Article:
Famous Poets and Poems:  Home  |  Poets  |  Poem of the Month  |  Poet of the Month  |  Top 50 Poems  |  Famous Quotes  |  Famous Love Poems

Back to main page Search for:

FamousPoetsAndPoems.com / Poets / Jean de La Fontaine / Poems
Popular Poets
Langston Hughes

Shel Silverstein

Pablo Neruda

Maya Angelou

Edgar Allan Poe

Robert Frost

Emily Dickinson

Elizabeth Barrett Browning

E. E. Cummings

Walt Whitman

William Wordsworth

Allen Ginsberg

Sylvia Plath

Jack Prelutsky

William Butler Yeats

Thomas Hardy

Robert Hayden

Amy Lowell

Oscar Wilde

Theodore Roethke

All Poets  

See also:

Poets by Nationality

African American Poets

Women Poets

Thematic Poems

Thematic Quotes

Contemporary Poets

Nobel Prize Poets

American Poets

English Poets

Jean de La Fontaine Poems
Back to Poems Page
The Truckers by Jean de La Fontaine
THE change of food enjoyment is to man;
In this, t'include the woman is my plan.
I cannot guess why Rome will not allow
Exchange in wedlock, and its leave avow;
Not ev'ry time such wishes might arise,
But, once in life at least, 'twere not unwise;
Perhaps one day we may the boon obtain;
Amen, I say: my sentiments are plain;
The privilege in France may yet arrive
There trucking pleases, and exchanges thrive;
The people love variety, we find;
And such by heav'n was ere for them designed.

ONCE there dwelled, near Rouen, (sapient clime)
Two villagers, whose wives were in their prime,
And rather pleasing in their shape and mien,
For those in whom refinement 's scarcely seen.
Each looker-on conceives, LOVE needs not greet
Such humble wights, as he would prelates treat.

IT happened, howsoe'er, both weary grown,
Of halves that they so long had called their own;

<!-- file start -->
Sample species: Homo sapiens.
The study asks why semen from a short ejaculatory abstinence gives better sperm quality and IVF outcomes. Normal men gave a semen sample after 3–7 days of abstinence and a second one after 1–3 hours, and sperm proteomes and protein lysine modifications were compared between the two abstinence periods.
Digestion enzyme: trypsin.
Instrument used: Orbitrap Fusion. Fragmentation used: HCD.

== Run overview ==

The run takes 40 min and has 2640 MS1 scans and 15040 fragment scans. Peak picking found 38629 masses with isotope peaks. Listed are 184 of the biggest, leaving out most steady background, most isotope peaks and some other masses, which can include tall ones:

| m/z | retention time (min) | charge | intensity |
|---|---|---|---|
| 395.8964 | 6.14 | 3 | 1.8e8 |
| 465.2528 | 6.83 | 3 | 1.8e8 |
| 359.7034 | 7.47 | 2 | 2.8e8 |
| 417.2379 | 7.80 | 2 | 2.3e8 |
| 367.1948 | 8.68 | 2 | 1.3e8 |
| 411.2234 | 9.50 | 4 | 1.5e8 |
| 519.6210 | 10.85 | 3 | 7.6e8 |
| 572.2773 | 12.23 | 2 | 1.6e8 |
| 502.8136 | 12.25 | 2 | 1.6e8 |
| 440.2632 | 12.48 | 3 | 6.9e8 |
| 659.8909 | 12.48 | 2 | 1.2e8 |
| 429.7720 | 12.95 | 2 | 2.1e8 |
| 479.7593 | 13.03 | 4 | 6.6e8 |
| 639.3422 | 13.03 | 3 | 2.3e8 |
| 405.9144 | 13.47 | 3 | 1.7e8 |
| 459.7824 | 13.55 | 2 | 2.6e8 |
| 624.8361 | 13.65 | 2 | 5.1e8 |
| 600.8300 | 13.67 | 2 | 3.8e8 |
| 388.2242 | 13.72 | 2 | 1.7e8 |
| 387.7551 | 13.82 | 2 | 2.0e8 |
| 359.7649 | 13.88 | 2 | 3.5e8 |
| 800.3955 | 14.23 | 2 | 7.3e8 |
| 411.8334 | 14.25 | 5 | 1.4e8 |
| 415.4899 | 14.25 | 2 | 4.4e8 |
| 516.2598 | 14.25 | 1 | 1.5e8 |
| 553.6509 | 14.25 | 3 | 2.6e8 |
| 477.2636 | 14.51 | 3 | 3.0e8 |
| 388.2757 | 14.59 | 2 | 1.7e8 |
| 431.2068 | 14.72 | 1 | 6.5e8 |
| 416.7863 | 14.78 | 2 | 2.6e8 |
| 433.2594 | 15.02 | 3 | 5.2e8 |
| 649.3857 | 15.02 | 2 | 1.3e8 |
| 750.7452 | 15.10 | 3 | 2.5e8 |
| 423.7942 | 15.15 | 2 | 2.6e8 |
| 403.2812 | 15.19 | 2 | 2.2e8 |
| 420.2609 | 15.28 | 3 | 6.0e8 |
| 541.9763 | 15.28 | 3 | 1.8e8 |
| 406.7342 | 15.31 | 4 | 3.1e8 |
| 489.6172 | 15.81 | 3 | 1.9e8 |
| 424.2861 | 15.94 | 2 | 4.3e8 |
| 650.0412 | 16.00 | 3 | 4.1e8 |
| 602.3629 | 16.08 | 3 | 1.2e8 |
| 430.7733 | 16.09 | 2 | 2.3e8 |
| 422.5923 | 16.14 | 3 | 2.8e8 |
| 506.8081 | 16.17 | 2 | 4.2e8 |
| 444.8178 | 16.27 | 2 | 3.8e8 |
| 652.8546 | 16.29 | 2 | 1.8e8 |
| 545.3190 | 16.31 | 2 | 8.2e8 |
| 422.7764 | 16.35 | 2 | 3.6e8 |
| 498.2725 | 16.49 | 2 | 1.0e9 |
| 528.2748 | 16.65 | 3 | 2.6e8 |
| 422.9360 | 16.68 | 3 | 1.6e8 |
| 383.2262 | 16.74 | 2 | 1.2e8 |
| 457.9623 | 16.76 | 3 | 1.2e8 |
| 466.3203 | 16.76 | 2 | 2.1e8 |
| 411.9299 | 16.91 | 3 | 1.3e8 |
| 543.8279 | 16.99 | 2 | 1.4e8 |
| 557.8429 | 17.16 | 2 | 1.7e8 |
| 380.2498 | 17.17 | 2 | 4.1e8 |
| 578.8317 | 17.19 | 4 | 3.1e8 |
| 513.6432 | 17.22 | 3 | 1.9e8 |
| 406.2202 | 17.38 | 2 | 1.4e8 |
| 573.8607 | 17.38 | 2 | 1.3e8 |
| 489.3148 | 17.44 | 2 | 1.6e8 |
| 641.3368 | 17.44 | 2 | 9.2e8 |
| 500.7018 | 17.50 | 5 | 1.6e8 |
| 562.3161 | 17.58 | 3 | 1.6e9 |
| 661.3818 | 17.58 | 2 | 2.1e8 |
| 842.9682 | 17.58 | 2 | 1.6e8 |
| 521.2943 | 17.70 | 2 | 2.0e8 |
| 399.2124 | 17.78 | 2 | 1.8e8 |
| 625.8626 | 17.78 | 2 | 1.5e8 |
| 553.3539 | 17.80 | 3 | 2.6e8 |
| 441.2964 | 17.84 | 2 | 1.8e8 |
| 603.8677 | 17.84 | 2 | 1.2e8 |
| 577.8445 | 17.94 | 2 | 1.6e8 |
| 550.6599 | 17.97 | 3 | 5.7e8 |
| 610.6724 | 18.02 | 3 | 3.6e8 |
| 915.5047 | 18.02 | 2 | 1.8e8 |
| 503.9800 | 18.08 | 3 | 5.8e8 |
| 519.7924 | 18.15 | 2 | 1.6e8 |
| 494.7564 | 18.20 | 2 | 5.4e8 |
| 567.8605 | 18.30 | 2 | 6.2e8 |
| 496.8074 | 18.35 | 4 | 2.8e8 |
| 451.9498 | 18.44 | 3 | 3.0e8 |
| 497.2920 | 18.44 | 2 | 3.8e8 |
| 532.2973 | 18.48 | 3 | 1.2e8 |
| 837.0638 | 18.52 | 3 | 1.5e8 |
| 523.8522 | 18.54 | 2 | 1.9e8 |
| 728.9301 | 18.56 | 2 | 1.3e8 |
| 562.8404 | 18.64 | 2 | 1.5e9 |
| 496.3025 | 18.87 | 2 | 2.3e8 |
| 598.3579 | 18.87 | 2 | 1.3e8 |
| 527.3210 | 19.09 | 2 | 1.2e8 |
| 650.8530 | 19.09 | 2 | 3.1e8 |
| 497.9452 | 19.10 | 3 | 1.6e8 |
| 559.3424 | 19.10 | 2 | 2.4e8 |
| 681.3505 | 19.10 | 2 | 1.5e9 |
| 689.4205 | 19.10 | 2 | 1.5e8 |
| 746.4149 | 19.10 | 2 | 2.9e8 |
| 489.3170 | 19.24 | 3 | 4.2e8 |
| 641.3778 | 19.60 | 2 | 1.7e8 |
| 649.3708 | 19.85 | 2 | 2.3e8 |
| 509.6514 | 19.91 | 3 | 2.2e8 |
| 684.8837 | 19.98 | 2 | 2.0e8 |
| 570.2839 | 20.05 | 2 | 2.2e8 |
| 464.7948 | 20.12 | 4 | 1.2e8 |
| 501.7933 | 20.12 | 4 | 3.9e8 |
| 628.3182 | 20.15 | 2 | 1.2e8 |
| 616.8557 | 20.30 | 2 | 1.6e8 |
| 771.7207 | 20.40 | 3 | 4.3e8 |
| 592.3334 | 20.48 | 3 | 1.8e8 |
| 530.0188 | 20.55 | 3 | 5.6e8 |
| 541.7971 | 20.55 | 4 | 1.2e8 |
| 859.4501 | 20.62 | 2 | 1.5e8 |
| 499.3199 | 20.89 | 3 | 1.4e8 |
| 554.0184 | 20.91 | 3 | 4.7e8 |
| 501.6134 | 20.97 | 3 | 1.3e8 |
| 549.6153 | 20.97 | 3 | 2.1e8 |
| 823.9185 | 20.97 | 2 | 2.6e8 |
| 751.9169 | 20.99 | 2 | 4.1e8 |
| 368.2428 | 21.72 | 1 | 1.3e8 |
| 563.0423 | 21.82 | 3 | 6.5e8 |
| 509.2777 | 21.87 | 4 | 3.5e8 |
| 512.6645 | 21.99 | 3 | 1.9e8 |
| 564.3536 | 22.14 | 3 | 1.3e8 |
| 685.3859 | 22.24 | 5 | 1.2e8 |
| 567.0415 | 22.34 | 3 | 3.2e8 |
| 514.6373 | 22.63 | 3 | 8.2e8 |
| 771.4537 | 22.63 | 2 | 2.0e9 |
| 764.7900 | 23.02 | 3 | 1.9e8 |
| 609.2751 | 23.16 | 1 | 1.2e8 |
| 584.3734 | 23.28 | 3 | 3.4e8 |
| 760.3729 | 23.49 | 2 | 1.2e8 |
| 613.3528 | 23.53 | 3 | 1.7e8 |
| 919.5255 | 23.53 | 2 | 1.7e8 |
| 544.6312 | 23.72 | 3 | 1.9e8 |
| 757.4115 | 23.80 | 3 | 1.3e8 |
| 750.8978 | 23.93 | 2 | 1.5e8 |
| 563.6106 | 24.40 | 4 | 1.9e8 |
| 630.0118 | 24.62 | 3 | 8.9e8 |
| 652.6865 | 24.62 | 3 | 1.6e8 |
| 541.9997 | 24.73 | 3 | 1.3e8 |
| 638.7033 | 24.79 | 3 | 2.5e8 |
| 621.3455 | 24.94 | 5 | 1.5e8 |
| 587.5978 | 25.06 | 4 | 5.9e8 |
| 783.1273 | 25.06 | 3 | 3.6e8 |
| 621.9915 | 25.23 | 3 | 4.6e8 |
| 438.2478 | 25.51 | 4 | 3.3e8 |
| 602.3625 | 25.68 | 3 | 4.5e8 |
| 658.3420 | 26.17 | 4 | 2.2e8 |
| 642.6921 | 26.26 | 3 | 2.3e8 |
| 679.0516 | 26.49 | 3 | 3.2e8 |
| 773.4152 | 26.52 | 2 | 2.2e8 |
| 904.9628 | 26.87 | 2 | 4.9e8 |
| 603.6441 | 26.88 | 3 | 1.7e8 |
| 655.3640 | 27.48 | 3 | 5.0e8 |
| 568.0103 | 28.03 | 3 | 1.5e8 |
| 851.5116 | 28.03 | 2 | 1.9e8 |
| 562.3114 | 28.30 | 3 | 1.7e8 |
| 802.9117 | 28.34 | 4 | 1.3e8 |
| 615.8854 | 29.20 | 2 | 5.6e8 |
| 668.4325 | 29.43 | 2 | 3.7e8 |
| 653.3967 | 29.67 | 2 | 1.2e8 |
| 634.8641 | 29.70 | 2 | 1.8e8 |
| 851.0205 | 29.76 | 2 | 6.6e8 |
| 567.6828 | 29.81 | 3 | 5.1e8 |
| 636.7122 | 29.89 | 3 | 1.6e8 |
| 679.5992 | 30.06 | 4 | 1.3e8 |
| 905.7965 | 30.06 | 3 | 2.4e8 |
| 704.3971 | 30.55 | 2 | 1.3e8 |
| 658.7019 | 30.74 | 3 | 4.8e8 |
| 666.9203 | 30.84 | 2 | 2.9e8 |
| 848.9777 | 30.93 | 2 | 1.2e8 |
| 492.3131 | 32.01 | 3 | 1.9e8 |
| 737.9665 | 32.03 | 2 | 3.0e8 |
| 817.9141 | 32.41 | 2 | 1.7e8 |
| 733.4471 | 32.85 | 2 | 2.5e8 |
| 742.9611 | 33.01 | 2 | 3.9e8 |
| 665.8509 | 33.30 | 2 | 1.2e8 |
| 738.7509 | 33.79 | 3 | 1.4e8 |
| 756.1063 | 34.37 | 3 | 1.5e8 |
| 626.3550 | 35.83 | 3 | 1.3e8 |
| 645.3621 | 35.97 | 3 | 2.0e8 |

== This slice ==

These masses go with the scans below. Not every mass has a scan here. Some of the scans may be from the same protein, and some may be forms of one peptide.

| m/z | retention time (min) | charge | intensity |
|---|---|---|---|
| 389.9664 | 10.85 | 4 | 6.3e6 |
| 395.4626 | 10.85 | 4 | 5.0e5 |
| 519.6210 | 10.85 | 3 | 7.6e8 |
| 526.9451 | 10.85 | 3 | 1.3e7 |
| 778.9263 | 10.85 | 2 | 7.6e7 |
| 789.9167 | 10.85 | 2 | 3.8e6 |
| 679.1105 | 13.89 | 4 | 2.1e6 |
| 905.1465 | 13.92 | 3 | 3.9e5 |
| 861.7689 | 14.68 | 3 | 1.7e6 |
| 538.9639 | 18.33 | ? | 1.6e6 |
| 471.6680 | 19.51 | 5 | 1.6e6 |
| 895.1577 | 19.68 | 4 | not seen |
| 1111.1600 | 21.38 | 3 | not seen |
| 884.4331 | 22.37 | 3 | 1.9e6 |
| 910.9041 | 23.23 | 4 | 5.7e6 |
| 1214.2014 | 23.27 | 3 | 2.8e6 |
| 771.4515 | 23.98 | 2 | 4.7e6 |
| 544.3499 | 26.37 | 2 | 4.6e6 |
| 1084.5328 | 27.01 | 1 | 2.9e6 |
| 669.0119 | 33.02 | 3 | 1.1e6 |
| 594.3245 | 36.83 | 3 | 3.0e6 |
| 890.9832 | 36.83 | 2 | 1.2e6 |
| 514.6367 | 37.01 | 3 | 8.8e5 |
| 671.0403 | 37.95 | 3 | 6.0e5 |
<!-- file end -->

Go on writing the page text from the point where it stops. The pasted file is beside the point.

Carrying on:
One holyday, with them there chanced to drink
The village lawyer (bred in Satan's sink);
To him, said one of these, with jeering air,
Good mister Oudinet, a strange affair
Is in my head: you've doubtless often made
Variety of contracts; 'tis your trade:
Now, cannot you contrive, by one of these,
That men should barter wives, like goods, at ease?
Our pastor oft his benefice has changed;
Is trucking wives less easily arranged?
It cannot be, for well I recollect,
That Parson Gregory (whom none suspect)
Would always say, or much my mem'ry fails,
My flock 's my wife: love equally prevails;
He changed; let us, good neighbour do the same;
With all my heart, said t'other, that's my aim;
But well thou know'st that mine's the fairest face,
And, Mister Oudinet, since that's the case,
Should he not add, at least, his mule to boot?
My mule? rejoined the first, that will not suit;
In this world ev'ry thing has got its price:
Mine I will change for thine and that 's concise.
Wives are not viewed so near; naught will I add;
Why, neighbour Stephen, dost thou think me mad,
To give my mule to boot?--of mules the king;
Not e'en an ass I'd to the bargain bring;
Change wife for wife, the barter will be fair;
Then each will act with t'other on the square.

THE village lawyer now the friends addressed:
Said he, Antoinetta is confessed
To have superior charms to those of Jane;
But still, if I may venture to be plain,
Not always is the best what meets the eye,
For many beauties in concealment lie,
Which I prefer; and these are hid with care;
Deceptions, too, are practised by the FAIR;
Howe'er, we wish the whole to be disclosed,
Too much, 'tis said, they must not be exposed.

NOW, neighbours, let us fair arrangement make:
A pig in poke you'd neither give nor take;
Confront these halves in nature's birth-day suit;
To neither, then, will you deceit impute.
The project was most thoroughly approved;
Like inclination both the husbands moved.

ANTOINETTA, said the second spouse,
Has neither ill nor scratch her fears to rouse.
Jane, cried the first, is ev'ry way complete;
No freckles on the skin: as balm she's sweet:
Antoinetta is, her spouse replied,
Ambrosia ev'ry way: no fault to hide.

SAID t'other:--Don't so confident appear;
Thou know'st not Jane: her ways would marble cheer;
And there's a play:--thou understand'st no doubt?
To this rejoined the second village lout,
One diff'rence only have my wife and I:
Which plays the prettiest wiles is what we try;
Thou'lt very soon of these know how to think;
Here's to thee, neighbour; Mister Oud'net, drink;
Come, toast Antoinetta; likewise Jane;
The mule was granted, and the bargain plain:
Our village lawyer promised to prepare,
At once, the writings, which would all declare.
This Oudinet a good apostle proved
Well paid for parchment, or he never moved:
By whom was payment made?--by both the dames;